There’s obviously a lot more films with great trailers I’d like to talk about, but I’ll stop here. Ok, maybe just a quick mention of some. Hunger Games: Catching Fire looks really good and gives us yet more of the beautiful Jennifer Lawrence this year, The Hobbit: The Desolation of Smaug looks epic and intense and sees Peter Jackson really get into his stride. Captain Phillips with Tom Hanks and directed by Paul Greengrass looks to be a thoroughly engrossing tale, and finally, How to Train Your Dragon 2 sees Hiccup and Toothless return in what could potentially be another sweet and uplifting tale. There’s loads more but, as Shrek says, ‘That’ll do donkey, that’ll do.’

On my mind… Leonardo DiCaprio

With The Great Gatsby just out and The Wolf of Wall Street on the way, it got me thinking about the career of the lead in both; one Leonardo DiCaprio.

kid quick deadTalk about an impressive CV. Since the early ’90s, he’s dazzled us with a wide range of performances across numerous genres. His filmography reads like a cinephiles ‘best films of the last 20 years’ collection.

And as such I’d like to respectfully nod to his performances that have not only stood out but also stood the test of time. Therefore let’s commence with the first in a series of ‘cinematic living legend’ posts, paying tribute to my favourite roles and performances from actors that just keep on getting better and better.

  • KidThe Quick and the Dead (1995)
    Young, cocky, but with undeniable screen presence in Sam Raimi’s western, little Leo comfortably held the screen alongside big names: Gene Hackman, Russell Crowe and Sharon Stone.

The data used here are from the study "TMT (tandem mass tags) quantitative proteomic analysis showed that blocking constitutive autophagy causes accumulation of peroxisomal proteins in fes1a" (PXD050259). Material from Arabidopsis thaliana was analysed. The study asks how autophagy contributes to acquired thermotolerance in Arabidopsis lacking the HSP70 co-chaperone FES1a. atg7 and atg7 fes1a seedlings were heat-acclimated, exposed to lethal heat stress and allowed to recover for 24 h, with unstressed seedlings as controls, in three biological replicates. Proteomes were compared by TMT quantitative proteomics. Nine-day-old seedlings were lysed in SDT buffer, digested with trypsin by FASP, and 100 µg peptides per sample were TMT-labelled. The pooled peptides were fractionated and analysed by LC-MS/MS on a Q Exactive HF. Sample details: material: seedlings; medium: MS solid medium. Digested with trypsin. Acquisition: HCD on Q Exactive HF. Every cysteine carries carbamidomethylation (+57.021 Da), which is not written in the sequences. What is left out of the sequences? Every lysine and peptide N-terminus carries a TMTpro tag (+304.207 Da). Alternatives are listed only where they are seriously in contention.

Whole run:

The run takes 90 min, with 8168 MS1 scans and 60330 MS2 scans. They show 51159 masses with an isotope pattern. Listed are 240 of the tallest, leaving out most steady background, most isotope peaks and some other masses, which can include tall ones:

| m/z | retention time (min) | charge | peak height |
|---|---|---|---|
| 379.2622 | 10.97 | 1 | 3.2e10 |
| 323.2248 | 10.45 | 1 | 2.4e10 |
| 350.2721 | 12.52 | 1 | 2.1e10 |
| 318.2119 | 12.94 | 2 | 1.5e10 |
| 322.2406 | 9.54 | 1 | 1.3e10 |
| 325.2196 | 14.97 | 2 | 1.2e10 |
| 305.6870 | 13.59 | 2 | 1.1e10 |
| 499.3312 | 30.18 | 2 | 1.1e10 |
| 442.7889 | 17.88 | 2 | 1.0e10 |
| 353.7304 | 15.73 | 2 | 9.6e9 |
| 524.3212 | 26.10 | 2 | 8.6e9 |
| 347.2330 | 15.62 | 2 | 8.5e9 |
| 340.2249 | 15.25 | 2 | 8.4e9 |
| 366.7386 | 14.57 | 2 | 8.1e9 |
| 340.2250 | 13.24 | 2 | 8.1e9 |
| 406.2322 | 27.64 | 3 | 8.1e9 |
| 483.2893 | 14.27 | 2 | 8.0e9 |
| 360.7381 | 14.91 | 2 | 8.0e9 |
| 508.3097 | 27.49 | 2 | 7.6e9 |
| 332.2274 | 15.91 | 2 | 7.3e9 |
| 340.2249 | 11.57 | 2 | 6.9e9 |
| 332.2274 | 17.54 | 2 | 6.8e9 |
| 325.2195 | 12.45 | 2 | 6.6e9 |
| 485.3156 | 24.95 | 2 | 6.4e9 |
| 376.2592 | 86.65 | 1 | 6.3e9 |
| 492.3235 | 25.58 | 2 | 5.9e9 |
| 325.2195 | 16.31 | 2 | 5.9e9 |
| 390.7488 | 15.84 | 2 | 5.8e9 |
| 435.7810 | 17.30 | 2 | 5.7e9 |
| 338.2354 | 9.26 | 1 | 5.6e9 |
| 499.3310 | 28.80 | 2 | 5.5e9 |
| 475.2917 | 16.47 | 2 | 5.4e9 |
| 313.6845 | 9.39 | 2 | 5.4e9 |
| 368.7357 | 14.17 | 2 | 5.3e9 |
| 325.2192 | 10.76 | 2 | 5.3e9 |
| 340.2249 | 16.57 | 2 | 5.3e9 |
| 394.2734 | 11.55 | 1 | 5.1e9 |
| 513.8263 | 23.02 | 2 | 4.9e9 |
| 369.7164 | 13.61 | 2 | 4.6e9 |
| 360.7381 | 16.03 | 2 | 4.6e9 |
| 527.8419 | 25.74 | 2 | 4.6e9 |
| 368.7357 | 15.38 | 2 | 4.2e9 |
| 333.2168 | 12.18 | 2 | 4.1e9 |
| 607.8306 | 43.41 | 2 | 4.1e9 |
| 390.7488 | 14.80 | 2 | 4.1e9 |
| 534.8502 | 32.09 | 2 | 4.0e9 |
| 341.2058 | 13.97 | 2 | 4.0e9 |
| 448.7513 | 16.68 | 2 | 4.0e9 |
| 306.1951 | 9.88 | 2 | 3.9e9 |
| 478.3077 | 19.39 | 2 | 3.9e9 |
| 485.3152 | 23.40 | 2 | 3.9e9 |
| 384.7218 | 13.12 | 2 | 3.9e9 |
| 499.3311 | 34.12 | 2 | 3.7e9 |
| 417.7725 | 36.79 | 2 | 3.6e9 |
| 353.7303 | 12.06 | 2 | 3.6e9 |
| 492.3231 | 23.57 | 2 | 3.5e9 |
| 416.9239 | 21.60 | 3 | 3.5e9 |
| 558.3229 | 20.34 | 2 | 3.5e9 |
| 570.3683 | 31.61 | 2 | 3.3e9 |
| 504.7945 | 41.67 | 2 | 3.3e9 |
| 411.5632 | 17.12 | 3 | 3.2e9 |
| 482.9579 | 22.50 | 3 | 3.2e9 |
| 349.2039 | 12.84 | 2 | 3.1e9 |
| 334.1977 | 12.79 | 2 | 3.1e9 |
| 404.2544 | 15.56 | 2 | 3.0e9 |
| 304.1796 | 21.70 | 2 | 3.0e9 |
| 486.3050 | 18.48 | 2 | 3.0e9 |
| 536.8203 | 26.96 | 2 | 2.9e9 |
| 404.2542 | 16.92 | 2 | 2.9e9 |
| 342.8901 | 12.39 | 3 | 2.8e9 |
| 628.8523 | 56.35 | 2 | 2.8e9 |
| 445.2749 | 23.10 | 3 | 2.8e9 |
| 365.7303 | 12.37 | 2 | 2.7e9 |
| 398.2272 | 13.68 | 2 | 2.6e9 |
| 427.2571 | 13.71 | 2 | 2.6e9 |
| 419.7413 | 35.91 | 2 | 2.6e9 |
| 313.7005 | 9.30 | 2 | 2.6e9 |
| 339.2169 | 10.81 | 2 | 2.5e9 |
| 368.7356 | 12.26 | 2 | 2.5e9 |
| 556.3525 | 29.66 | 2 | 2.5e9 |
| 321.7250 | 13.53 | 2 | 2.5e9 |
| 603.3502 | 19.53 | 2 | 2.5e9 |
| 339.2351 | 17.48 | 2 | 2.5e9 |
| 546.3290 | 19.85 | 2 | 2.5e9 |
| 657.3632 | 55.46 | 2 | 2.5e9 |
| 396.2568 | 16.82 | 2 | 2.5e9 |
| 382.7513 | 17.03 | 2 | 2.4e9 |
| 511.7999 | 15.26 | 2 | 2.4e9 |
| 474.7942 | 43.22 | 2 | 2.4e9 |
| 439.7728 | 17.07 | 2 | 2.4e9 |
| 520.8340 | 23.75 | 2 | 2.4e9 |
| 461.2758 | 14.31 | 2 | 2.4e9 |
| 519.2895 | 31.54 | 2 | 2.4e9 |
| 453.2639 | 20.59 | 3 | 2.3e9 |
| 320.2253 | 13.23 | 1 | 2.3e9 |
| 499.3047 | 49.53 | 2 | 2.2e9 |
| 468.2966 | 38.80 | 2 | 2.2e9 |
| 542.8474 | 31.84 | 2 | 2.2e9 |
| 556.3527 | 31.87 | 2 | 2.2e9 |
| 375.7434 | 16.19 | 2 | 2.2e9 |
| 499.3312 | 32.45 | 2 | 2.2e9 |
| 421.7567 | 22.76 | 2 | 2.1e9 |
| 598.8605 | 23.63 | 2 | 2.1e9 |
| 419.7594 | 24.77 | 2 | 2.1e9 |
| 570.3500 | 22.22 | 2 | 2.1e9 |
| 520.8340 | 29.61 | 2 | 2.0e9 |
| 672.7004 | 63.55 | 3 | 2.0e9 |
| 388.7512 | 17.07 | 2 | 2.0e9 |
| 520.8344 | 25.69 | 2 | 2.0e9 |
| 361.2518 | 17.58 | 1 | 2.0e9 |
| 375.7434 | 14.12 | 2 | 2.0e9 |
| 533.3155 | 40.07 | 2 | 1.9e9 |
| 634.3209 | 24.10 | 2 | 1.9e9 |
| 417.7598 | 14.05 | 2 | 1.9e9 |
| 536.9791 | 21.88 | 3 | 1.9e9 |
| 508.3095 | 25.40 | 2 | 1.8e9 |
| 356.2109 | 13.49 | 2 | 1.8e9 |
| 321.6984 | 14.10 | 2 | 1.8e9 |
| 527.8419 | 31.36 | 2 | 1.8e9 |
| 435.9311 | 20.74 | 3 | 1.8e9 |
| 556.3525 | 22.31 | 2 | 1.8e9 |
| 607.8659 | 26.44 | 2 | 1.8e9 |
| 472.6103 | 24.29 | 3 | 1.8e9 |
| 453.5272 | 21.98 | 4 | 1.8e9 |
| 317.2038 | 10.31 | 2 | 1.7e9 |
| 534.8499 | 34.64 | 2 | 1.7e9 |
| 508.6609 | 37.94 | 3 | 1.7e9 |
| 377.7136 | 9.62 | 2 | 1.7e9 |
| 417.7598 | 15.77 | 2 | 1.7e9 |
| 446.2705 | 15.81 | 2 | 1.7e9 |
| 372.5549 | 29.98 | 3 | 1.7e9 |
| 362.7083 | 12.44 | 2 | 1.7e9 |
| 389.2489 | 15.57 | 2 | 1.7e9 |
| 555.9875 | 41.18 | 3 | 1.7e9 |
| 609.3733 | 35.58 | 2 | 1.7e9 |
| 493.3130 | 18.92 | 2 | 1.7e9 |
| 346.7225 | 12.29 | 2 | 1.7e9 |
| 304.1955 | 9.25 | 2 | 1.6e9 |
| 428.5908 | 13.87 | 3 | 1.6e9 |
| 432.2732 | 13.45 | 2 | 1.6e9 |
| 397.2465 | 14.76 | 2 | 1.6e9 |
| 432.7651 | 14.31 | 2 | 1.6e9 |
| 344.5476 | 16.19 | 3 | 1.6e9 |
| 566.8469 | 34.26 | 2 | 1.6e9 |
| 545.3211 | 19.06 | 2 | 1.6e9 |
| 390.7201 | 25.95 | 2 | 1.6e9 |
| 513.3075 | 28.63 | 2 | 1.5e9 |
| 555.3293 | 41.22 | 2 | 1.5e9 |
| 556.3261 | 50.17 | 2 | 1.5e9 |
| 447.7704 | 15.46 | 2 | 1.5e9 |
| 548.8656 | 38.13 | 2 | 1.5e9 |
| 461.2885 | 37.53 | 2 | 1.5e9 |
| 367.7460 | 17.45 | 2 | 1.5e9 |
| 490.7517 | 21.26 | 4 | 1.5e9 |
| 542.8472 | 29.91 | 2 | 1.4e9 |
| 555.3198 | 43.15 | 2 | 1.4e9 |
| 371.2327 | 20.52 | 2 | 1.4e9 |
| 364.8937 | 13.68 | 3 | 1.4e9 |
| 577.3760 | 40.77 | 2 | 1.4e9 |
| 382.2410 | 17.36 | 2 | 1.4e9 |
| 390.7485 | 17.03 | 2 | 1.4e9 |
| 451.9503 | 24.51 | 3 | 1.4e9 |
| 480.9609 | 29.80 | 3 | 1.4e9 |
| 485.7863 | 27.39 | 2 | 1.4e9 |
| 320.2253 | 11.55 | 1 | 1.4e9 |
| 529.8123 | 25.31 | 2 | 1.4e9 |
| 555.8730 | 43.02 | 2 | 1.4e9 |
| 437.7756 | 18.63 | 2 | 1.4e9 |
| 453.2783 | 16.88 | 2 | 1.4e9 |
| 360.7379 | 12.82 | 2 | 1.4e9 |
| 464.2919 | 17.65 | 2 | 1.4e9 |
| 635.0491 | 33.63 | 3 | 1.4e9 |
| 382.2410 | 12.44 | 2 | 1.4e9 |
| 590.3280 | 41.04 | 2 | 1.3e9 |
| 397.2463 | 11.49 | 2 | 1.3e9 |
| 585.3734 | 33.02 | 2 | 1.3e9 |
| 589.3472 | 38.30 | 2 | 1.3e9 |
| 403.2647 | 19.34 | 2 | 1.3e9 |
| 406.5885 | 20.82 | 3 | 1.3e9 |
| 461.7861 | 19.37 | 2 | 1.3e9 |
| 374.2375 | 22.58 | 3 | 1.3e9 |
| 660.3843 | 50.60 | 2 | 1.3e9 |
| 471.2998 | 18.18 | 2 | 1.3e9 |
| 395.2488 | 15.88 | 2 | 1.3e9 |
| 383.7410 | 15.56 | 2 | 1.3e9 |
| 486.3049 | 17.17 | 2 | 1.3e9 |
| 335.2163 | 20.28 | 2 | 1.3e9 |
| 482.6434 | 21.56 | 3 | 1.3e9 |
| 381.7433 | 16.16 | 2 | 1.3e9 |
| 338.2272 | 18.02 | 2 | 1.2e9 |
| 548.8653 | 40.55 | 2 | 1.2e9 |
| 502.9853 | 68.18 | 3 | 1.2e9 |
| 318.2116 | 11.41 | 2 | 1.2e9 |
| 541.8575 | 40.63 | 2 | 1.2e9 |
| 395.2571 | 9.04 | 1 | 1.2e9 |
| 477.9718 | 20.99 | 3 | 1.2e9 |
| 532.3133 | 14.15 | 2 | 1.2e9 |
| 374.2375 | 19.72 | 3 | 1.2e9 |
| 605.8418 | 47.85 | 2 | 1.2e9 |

• Jim CarrollThe Basketball Diaries (1995)
    His first performance that truly blew me away. When this came out I was 13 and loved basketball. Admittedly the gradual descent into drugs and sleeping rough on the streets was something to which I couldn’t as readily relate.
  • frankcatchmeifyoucanFrank Abagnale JrCatch Me If You Can (2002)
    With Gangs out quite soon after, this was an impressive year for Leo. This time going toe-to-toe with Tom Hanks with Spielberg at the helm. Bit of a dream partnership resulting in a fantastic performance and movie.
  • Amsterdam VallonGangs of New York (2002)
    Whilst DiCaprio’s star was flying high by this point, it was never going to be easy going up against a true heavyweight of cinema in Daniel Day Lewis. Nonetheless, his performance as Amsterdam was highly watchable.
  • Howard HughesThe Aviator (2004)
    A consummate and wholly engrossing performance at the top of his game. He got Hughes’s mannerisms and tics spot on. Watch this original footage of Hughes then compare it to Leo’s similar scene – a master at work.
  • Billy Costigan JrThe Departed (2006)
    This marked his third collaboration with Scorsese and – for the pair of them – their most profitable partnership to date. An impressively raw and aggressive performance befitting a cop mentally unravelling whilst undercover as a gangster.
  • blooddiamondDanny ArcherBlood Diamond (2006)
    Often overlooked, yet well received critically and commercially, Ed Zwick’s diamond smuggling war film not only showed DiCaprio in a more mature light with a commanding performance, but was an engaging action tale too.
  • Teddy DanielsShutter Island (2010)
    Based on a Dennis Lehane novel, this psycho-thriller saw Scorsese direct Leo again and come up trumps. I’ve heard this described as a B-movie with an A-list director and star. Unfair and unjust – it’s genuinely spooky and thrilling.
  • CobbInception (2010)
    Another bumper year following Shutter Island, helping DiCaprio tick another ‘greatest living director I’ve worked with’ off his list in Christopher Nolan. du-ac-000125_lgQuite a restrained, nuanced and tender performance, possibly a career best.
  • Calvin CandieDjango Unchained (2012)
    Sadistic, charming, brutal with a god complex – the first time Leo has really had the chance to play a villain and he lapped it up. Tarantino at the helm was no doubt a draw, but his performance, whilst unsettling, was truly mesmerising.